Cedar Key: The Story of What Could Have Been

A look at a small coastal Florida fishing village that was once a major 19th century shipping port and railroad terminus: Cedar Key

With a 2010 census population of 702, Cedar Key is not your average Florida destination. Home to no traffic signals or four lane highways and only covering 2.1 square miles of land area, Cedar Key is a pedestrian and bicycle friendly slice of original Florida. A clamming, fishing, and artist village with a tourist trade where most visitors are looking for a low key get-a-way, Cedar Key is also a tale of “what could have been”.

Located on an island in the Gulf of Mexico, fifty miles southwest of Gainesville, Cedar Key was once known as the “Venice of America”. Named for the eastern red cedar, Juniperus virginiana, that were once abundant in the area,, development of the Cedar Keys dates back to the Second Seminole War when the United States Army established Fort No. 4 adjacent to the Keys and an Army base on Depot Key. In 1842, the United States Congress commissioned a survey for a railroad to be constructed between Fernandina Beach and the Cedar Keys. A year later, Augustus Steele, US Customs House Officer for Hillsborough County, Florida, took over the then abandoned Army base, renamed the island Atsena Otie Key and repurposed it for wealthy guests. Two years later, a post office named “Cedar Key” was established on the island.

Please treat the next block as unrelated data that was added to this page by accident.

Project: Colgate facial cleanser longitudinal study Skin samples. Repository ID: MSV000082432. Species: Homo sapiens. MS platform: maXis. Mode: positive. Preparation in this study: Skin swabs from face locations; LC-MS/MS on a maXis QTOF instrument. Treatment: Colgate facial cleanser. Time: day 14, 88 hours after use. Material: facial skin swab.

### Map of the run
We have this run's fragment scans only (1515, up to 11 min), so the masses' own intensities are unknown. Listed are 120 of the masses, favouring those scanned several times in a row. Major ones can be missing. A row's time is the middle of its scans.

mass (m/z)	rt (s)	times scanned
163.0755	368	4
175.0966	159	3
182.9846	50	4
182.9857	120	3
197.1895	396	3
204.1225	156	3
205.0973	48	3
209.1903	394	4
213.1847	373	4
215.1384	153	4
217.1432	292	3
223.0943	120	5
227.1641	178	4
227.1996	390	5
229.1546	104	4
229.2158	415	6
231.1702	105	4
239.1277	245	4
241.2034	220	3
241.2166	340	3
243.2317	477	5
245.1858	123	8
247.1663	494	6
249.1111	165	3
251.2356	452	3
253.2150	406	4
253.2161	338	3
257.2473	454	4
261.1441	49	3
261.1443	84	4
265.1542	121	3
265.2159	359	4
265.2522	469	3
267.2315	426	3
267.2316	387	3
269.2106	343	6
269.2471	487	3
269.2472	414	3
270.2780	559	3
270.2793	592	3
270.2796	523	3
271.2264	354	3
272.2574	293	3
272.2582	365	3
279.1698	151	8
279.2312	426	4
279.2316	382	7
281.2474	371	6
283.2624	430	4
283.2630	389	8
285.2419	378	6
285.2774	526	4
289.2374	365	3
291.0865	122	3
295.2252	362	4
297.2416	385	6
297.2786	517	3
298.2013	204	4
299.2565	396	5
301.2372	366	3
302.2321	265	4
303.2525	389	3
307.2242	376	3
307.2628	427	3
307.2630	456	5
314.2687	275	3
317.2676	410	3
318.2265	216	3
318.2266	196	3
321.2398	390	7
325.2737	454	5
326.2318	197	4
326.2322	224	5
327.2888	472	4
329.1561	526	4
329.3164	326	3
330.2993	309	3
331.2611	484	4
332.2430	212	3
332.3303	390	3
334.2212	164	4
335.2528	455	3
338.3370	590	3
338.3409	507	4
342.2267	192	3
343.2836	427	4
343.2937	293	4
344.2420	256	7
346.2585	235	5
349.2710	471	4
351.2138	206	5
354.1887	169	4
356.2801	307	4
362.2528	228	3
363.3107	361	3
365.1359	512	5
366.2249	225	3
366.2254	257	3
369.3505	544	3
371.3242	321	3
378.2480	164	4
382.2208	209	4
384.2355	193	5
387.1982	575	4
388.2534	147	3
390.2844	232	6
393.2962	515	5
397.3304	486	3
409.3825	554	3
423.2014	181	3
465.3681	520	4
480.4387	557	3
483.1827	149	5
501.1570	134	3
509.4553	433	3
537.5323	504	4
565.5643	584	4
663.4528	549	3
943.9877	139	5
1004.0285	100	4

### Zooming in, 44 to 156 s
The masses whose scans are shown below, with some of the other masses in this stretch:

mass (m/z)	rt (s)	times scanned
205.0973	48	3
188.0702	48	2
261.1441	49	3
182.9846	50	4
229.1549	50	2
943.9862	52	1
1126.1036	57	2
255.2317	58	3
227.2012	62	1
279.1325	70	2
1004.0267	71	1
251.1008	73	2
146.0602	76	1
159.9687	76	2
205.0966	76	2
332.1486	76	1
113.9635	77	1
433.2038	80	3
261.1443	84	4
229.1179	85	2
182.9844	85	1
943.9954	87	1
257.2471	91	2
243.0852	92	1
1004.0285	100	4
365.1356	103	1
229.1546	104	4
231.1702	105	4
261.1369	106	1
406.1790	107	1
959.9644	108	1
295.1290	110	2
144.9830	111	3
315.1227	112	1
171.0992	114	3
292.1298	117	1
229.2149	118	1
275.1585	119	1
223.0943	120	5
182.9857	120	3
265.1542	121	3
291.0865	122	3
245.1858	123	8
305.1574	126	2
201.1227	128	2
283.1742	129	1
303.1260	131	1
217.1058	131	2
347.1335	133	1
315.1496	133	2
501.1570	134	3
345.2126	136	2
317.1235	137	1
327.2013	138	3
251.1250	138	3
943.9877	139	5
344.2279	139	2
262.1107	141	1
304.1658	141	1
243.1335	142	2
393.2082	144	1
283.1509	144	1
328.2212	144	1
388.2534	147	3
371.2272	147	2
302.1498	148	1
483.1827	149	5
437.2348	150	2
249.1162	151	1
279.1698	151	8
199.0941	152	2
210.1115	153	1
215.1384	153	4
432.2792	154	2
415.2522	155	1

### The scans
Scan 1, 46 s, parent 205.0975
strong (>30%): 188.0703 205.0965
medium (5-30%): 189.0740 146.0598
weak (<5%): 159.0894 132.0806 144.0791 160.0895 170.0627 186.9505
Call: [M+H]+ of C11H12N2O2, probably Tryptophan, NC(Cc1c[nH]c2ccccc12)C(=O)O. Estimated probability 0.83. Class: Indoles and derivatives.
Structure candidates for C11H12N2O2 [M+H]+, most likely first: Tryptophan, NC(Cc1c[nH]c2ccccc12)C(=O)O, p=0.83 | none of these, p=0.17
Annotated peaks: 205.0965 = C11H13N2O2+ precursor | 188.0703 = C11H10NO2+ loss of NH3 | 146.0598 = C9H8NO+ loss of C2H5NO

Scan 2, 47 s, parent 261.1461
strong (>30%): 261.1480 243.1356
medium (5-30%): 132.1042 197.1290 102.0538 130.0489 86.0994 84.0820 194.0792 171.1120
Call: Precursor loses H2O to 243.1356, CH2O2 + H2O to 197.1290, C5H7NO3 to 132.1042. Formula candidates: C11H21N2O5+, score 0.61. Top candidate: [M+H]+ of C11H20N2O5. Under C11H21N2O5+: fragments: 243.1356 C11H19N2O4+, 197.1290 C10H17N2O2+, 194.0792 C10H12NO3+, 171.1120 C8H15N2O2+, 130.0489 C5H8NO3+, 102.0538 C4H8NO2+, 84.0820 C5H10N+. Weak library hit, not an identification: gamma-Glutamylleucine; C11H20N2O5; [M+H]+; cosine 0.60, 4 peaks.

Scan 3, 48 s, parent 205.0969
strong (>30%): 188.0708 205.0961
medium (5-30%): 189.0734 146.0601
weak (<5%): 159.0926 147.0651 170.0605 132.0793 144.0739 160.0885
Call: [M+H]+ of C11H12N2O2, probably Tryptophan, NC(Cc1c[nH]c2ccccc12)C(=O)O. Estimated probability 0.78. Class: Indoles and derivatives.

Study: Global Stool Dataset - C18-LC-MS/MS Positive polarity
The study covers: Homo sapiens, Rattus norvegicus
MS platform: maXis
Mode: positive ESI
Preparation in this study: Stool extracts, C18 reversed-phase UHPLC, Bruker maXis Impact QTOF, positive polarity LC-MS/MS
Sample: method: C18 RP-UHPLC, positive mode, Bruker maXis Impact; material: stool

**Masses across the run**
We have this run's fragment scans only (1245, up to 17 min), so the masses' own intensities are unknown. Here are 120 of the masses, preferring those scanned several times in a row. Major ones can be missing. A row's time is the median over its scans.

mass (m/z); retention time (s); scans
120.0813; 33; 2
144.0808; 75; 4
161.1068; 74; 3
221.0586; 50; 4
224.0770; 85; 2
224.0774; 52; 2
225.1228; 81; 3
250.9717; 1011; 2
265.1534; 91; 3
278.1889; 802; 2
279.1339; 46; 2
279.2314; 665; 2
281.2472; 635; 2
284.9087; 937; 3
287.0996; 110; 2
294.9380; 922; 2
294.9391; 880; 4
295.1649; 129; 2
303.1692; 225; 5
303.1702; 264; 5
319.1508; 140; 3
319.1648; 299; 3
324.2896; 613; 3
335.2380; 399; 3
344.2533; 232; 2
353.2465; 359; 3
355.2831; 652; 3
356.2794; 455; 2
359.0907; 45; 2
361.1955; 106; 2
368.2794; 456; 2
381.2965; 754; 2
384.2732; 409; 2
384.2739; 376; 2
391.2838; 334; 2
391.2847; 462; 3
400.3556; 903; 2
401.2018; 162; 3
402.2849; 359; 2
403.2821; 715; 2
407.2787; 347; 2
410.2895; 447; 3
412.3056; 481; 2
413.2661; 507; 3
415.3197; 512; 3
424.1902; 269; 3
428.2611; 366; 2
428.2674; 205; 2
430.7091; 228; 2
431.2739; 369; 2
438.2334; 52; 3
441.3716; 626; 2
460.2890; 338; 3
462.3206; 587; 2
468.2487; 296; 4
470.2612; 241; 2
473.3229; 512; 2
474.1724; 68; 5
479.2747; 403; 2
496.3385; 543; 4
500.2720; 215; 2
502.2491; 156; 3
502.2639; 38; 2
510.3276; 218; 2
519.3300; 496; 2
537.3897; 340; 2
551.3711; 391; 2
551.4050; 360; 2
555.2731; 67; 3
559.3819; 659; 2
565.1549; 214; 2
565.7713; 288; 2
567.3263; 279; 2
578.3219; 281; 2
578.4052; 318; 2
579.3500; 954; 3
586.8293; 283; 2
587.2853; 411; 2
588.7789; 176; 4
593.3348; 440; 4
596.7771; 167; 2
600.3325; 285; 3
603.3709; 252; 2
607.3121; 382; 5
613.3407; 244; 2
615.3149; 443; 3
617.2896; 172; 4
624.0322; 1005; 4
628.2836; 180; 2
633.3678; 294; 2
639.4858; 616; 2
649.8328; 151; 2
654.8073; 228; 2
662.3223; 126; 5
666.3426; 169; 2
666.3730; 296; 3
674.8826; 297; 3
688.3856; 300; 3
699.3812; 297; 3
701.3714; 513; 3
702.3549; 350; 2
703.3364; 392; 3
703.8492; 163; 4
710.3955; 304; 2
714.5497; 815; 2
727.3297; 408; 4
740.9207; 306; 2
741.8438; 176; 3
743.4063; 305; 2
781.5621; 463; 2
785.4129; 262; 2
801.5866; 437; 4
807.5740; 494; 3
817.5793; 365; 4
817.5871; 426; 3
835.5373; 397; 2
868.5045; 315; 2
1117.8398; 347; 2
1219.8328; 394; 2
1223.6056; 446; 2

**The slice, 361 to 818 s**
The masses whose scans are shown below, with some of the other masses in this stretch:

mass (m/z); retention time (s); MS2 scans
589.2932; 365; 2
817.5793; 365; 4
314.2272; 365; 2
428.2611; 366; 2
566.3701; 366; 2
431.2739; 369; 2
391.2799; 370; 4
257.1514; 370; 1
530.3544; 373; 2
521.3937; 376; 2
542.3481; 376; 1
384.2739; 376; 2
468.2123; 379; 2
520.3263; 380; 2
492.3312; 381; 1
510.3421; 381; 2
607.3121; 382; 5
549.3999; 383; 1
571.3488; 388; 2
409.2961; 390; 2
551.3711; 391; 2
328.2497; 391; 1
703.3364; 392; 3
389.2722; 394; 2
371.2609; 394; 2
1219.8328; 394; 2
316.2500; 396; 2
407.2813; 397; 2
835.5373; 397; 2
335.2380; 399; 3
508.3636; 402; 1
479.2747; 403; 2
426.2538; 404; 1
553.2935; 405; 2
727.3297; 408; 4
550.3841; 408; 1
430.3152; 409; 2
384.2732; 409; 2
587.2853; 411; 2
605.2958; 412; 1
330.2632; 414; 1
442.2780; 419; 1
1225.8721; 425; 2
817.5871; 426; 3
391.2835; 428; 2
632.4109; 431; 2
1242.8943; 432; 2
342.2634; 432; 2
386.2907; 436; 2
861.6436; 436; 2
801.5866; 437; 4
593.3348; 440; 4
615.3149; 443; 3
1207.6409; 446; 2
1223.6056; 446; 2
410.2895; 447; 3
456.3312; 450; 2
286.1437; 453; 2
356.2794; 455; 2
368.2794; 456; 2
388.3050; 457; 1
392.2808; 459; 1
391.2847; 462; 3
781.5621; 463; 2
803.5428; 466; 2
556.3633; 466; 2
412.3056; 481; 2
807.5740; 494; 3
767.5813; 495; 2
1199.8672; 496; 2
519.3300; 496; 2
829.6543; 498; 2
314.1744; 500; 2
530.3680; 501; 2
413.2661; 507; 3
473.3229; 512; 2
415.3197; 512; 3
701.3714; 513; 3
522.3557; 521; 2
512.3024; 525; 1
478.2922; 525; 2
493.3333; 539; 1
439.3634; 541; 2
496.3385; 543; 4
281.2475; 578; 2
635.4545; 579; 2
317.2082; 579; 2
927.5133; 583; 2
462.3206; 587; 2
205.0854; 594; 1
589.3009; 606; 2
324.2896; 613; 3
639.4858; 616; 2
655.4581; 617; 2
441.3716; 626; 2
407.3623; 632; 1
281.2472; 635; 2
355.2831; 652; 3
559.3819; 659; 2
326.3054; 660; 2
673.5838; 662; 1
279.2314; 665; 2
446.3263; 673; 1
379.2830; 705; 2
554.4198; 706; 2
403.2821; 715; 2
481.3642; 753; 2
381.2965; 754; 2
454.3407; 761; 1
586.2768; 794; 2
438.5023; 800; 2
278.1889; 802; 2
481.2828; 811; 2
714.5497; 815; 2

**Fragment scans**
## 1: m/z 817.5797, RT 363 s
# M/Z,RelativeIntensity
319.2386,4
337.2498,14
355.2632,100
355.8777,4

Construction on the Florida Railroad started in Fernandina Beach in 1855. At the time, its owner U.S. Senator David Levy Yulee, planned for his railroad to unite the Gulf of Mexica and the Atlantic Ocean, allowing shipping to bypass the hazardous Florida Straits. During its construction, a second town in the Cedar Keys was platted on Way Key in 1859. Now the City of Cedar Key, this town would serve as the western terminus and port for the 156 mile Florida Railroad. After teetering on the edge of bankruptcy during construction, Yulee’s railroad reached Way Key in March 1861, just weeks before the start of the Civil War. A few months later, in January 1862, the Union destroyed much of Yulee’s new railroad operations at Cedar Key. In the years that would follow, both the Union and Confederacy either destroyed or pulled up the Florida Railroad’s rails between Cedar Key and Fernandina Beach. Following the Civil War, the destroyed railroad went into bankruptcy in 1866, eventually reorganizing and being acquired by Sir Edward James Reed in 1881.